By: Tyler Follett
Hallway walls will soon be covered with posters as prospective SA candidates prepare to campaign in this month’s Students’ Association election.
The current board of directors have selected their choices of who will be running for president and vice-president positions on March 6.
The following day will mark the launch of the officers’ campaign.
Interested potential candidates had the opportunity to submit their names in January. In order to qualify they needed 50 signatures and were screened and interviewed by the current board.
The option remained for people to be nominated from the floor, by submitting themselves as a late entry at the Annual General Meeting on March 7.
The candidates will come from the new board members, consisting of eight newcomers and one veteran.
At the AGM, the directors selected their choices to run for office. The directors’ choices make up the individuals who will run for both Student Association president as well as vice-president.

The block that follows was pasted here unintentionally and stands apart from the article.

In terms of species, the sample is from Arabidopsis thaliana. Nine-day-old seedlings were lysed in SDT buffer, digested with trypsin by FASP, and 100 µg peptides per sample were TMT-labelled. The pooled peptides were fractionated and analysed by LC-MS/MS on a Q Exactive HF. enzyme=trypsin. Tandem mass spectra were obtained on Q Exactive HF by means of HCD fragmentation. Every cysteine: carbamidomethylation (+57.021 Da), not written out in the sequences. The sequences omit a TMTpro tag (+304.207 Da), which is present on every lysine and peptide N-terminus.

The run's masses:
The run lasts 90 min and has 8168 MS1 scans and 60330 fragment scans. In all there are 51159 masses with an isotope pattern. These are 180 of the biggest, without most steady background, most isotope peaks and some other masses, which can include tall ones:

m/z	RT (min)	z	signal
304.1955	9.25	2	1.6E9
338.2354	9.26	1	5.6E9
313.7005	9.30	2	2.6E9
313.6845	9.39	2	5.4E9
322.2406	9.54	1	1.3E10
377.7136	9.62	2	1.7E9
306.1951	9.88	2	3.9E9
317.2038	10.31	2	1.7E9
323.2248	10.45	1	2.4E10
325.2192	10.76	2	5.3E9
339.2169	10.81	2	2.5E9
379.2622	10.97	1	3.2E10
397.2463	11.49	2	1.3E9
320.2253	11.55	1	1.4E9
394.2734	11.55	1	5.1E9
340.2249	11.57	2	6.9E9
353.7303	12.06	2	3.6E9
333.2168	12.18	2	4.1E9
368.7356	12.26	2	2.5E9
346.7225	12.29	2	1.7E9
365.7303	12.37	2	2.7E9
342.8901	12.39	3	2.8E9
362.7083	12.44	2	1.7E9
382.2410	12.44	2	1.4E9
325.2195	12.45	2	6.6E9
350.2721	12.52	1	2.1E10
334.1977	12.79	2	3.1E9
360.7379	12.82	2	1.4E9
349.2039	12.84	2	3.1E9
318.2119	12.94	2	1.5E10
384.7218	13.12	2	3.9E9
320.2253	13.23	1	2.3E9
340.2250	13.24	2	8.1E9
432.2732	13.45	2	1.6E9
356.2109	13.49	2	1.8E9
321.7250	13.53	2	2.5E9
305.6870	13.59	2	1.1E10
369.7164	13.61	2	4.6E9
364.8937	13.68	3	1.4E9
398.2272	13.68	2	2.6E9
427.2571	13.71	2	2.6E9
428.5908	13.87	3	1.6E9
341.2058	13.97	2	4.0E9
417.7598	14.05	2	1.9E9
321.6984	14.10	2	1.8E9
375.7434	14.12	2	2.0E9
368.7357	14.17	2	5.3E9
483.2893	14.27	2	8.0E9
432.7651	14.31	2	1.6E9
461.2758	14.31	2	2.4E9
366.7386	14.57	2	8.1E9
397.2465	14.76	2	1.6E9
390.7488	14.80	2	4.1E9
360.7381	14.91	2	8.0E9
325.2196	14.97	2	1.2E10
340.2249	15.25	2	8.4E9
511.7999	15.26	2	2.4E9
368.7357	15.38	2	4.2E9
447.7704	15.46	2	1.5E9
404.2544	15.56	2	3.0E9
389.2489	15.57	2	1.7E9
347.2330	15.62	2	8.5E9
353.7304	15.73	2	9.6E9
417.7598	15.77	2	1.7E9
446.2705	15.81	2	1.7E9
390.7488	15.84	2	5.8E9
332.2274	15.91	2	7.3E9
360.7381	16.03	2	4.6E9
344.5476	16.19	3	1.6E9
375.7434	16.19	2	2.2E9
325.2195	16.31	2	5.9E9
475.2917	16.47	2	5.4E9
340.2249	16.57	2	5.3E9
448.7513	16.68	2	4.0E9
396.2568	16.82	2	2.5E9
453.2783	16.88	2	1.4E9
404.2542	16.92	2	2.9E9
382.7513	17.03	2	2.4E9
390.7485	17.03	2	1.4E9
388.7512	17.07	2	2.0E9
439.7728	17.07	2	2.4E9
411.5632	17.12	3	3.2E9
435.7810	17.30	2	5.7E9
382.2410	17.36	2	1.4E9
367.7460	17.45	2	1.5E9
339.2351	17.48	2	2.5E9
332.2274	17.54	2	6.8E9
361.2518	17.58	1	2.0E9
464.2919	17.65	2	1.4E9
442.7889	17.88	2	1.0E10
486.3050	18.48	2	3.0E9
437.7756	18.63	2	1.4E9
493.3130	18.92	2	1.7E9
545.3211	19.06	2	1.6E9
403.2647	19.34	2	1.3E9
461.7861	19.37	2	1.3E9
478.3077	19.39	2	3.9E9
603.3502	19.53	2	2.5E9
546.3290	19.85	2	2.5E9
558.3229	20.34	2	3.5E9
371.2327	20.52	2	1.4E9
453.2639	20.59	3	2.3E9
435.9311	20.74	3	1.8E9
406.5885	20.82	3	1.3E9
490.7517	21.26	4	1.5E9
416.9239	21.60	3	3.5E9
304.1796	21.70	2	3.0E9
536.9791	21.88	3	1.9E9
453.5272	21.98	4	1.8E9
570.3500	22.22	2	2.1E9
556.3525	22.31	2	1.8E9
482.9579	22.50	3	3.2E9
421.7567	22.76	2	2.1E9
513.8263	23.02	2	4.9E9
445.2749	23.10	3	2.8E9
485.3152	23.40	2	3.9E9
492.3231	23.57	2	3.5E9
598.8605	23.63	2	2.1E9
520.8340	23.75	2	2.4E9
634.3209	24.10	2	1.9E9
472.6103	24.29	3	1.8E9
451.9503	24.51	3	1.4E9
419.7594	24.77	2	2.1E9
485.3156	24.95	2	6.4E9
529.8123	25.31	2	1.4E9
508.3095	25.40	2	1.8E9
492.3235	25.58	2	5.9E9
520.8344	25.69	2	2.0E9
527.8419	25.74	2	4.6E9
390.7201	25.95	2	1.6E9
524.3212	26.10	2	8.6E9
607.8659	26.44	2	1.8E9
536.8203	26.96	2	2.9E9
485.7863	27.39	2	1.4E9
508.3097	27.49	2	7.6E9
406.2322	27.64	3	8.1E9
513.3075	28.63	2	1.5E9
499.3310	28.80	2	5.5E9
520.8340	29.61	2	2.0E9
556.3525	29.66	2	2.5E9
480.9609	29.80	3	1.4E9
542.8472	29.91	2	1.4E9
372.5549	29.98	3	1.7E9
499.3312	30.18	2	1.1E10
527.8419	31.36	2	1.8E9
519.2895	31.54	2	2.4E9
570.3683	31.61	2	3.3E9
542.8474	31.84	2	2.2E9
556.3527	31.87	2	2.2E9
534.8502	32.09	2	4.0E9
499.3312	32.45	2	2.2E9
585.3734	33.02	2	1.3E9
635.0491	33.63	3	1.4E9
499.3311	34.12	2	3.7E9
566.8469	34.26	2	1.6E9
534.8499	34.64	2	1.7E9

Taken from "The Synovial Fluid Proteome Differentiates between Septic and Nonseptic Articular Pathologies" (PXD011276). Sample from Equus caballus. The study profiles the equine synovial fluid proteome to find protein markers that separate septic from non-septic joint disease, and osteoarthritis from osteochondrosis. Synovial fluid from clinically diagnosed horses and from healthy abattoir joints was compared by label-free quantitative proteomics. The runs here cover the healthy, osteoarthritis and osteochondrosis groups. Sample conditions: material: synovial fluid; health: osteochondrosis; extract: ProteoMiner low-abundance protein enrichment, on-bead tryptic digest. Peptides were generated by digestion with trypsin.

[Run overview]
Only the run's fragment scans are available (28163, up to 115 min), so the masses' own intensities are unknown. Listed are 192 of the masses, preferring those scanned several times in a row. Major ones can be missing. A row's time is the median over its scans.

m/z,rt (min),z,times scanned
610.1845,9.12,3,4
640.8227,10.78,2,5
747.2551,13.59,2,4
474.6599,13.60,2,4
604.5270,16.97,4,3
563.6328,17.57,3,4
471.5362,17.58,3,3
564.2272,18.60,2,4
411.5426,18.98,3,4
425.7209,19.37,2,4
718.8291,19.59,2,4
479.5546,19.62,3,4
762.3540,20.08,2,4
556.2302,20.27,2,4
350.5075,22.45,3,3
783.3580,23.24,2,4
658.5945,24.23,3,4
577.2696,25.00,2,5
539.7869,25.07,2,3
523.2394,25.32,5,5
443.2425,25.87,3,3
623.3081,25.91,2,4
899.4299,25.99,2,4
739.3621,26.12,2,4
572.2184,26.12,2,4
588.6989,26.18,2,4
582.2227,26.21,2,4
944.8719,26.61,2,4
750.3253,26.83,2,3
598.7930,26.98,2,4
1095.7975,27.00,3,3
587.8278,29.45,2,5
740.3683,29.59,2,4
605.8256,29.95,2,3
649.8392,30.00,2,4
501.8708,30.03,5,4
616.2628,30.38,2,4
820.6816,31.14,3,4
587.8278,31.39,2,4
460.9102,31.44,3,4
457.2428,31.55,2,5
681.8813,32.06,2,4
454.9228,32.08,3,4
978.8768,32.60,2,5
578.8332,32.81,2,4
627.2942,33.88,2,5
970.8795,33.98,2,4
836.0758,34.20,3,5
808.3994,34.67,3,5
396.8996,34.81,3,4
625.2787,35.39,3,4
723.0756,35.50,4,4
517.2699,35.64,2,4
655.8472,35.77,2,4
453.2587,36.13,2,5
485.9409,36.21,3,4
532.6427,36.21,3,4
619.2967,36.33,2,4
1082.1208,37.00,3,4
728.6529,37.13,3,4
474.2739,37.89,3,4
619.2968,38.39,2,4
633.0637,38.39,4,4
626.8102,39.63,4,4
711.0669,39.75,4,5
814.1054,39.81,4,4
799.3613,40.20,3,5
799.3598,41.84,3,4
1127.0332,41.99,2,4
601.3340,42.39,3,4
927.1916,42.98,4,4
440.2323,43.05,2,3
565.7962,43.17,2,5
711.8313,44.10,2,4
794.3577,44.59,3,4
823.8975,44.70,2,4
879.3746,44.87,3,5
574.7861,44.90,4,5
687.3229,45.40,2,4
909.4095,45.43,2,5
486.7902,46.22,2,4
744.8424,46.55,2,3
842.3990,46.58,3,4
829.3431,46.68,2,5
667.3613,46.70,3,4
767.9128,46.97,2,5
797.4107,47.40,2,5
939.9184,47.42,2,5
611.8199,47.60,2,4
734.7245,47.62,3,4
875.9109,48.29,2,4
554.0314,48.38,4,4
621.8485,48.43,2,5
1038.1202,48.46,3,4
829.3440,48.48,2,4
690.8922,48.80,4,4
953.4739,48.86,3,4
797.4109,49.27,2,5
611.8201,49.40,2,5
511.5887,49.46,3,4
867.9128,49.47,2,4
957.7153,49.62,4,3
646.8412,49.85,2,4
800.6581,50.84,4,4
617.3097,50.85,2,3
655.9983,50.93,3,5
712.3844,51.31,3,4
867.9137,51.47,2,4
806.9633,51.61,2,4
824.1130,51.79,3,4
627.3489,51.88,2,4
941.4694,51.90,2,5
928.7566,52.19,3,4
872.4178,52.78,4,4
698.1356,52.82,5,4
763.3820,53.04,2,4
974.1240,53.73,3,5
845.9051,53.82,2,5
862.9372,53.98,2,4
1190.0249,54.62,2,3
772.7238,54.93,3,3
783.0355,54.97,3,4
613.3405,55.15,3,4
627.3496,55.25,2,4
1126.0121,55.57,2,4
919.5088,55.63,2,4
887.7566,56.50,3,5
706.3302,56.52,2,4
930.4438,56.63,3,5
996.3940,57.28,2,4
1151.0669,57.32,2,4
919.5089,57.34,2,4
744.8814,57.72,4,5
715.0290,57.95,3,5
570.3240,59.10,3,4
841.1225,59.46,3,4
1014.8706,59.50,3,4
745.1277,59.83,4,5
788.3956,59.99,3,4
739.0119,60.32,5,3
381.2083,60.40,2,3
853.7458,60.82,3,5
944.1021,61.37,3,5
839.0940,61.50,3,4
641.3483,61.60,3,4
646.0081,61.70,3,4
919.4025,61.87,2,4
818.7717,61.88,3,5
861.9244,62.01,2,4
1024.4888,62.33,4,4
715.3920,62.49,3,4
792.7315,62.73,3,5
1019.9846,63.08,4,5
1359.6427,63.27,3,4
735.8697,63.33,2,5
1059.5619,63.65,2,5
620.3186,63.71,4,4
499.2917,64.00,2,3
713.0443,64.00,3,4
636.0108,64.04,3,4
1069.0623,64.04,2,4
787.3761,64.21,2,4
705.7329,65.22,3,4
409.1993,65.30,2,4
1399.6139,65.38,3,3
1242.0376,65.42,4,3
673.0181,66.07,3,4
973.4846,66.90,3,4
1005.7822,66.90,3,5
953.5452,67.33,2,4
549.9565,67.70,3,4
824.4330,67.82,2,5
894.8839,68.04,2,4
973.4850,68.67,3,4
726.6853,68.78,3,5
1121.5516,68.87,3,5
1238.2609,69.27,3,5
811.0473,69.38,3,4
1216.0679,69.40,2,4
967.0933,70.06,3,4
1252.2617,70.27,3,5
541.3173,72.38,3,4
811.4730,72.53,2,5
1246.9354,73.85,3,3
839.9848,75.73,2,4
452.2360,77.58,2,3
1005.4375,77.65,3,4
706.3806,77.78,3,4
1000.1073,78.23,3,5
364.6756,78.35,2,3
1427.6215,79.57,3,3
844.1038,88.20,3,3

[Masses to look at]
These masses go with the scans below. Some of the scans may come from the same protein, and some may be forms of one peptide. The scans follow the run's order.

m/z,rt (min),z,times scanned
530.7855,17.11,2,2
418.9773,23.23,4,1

Those selected by the board can’t start setting up posters until the campaigns can officially begin at 12:01a.m. March 7. Election day will be March 22.
“I’m the top officer, but I still have to report to the board,” said current president David Corson, shedding light into the everyday musings that make up the job.
For his part, Corson has been keeping busy by preparing his working report for the next president, to help make a smooth transition for the new officers.
“Should I be handling tuition issues for next year, or should I compile all the information regarding the subject for my successor?” said Corson.
“I’m preparing a working report for my successor to help fill in any blanks for them,” Corson explained.
It’s all part of a concentrated effort by Corson to constantly improve and work on relationships between the SA and other student groups, as well making the SA available to students at all times.
“It’s one of the reasons I reached out to the Times, CKDJ, city council,” Corson said.
Corson highlighted the ways the SA can work together with the city and community in order to grow together, rather than working against each other for common goals.
“This school is the number four employer in the city outside of the government. We do not directly effect that, but we do impact it,” Corson explained.
Relationships between the SA and city council and communities have noticeably improved under current management, in what should be a sense of pride for Corson and his colleagues.
“I had a blast, I really had a great time in this position,” said Corson.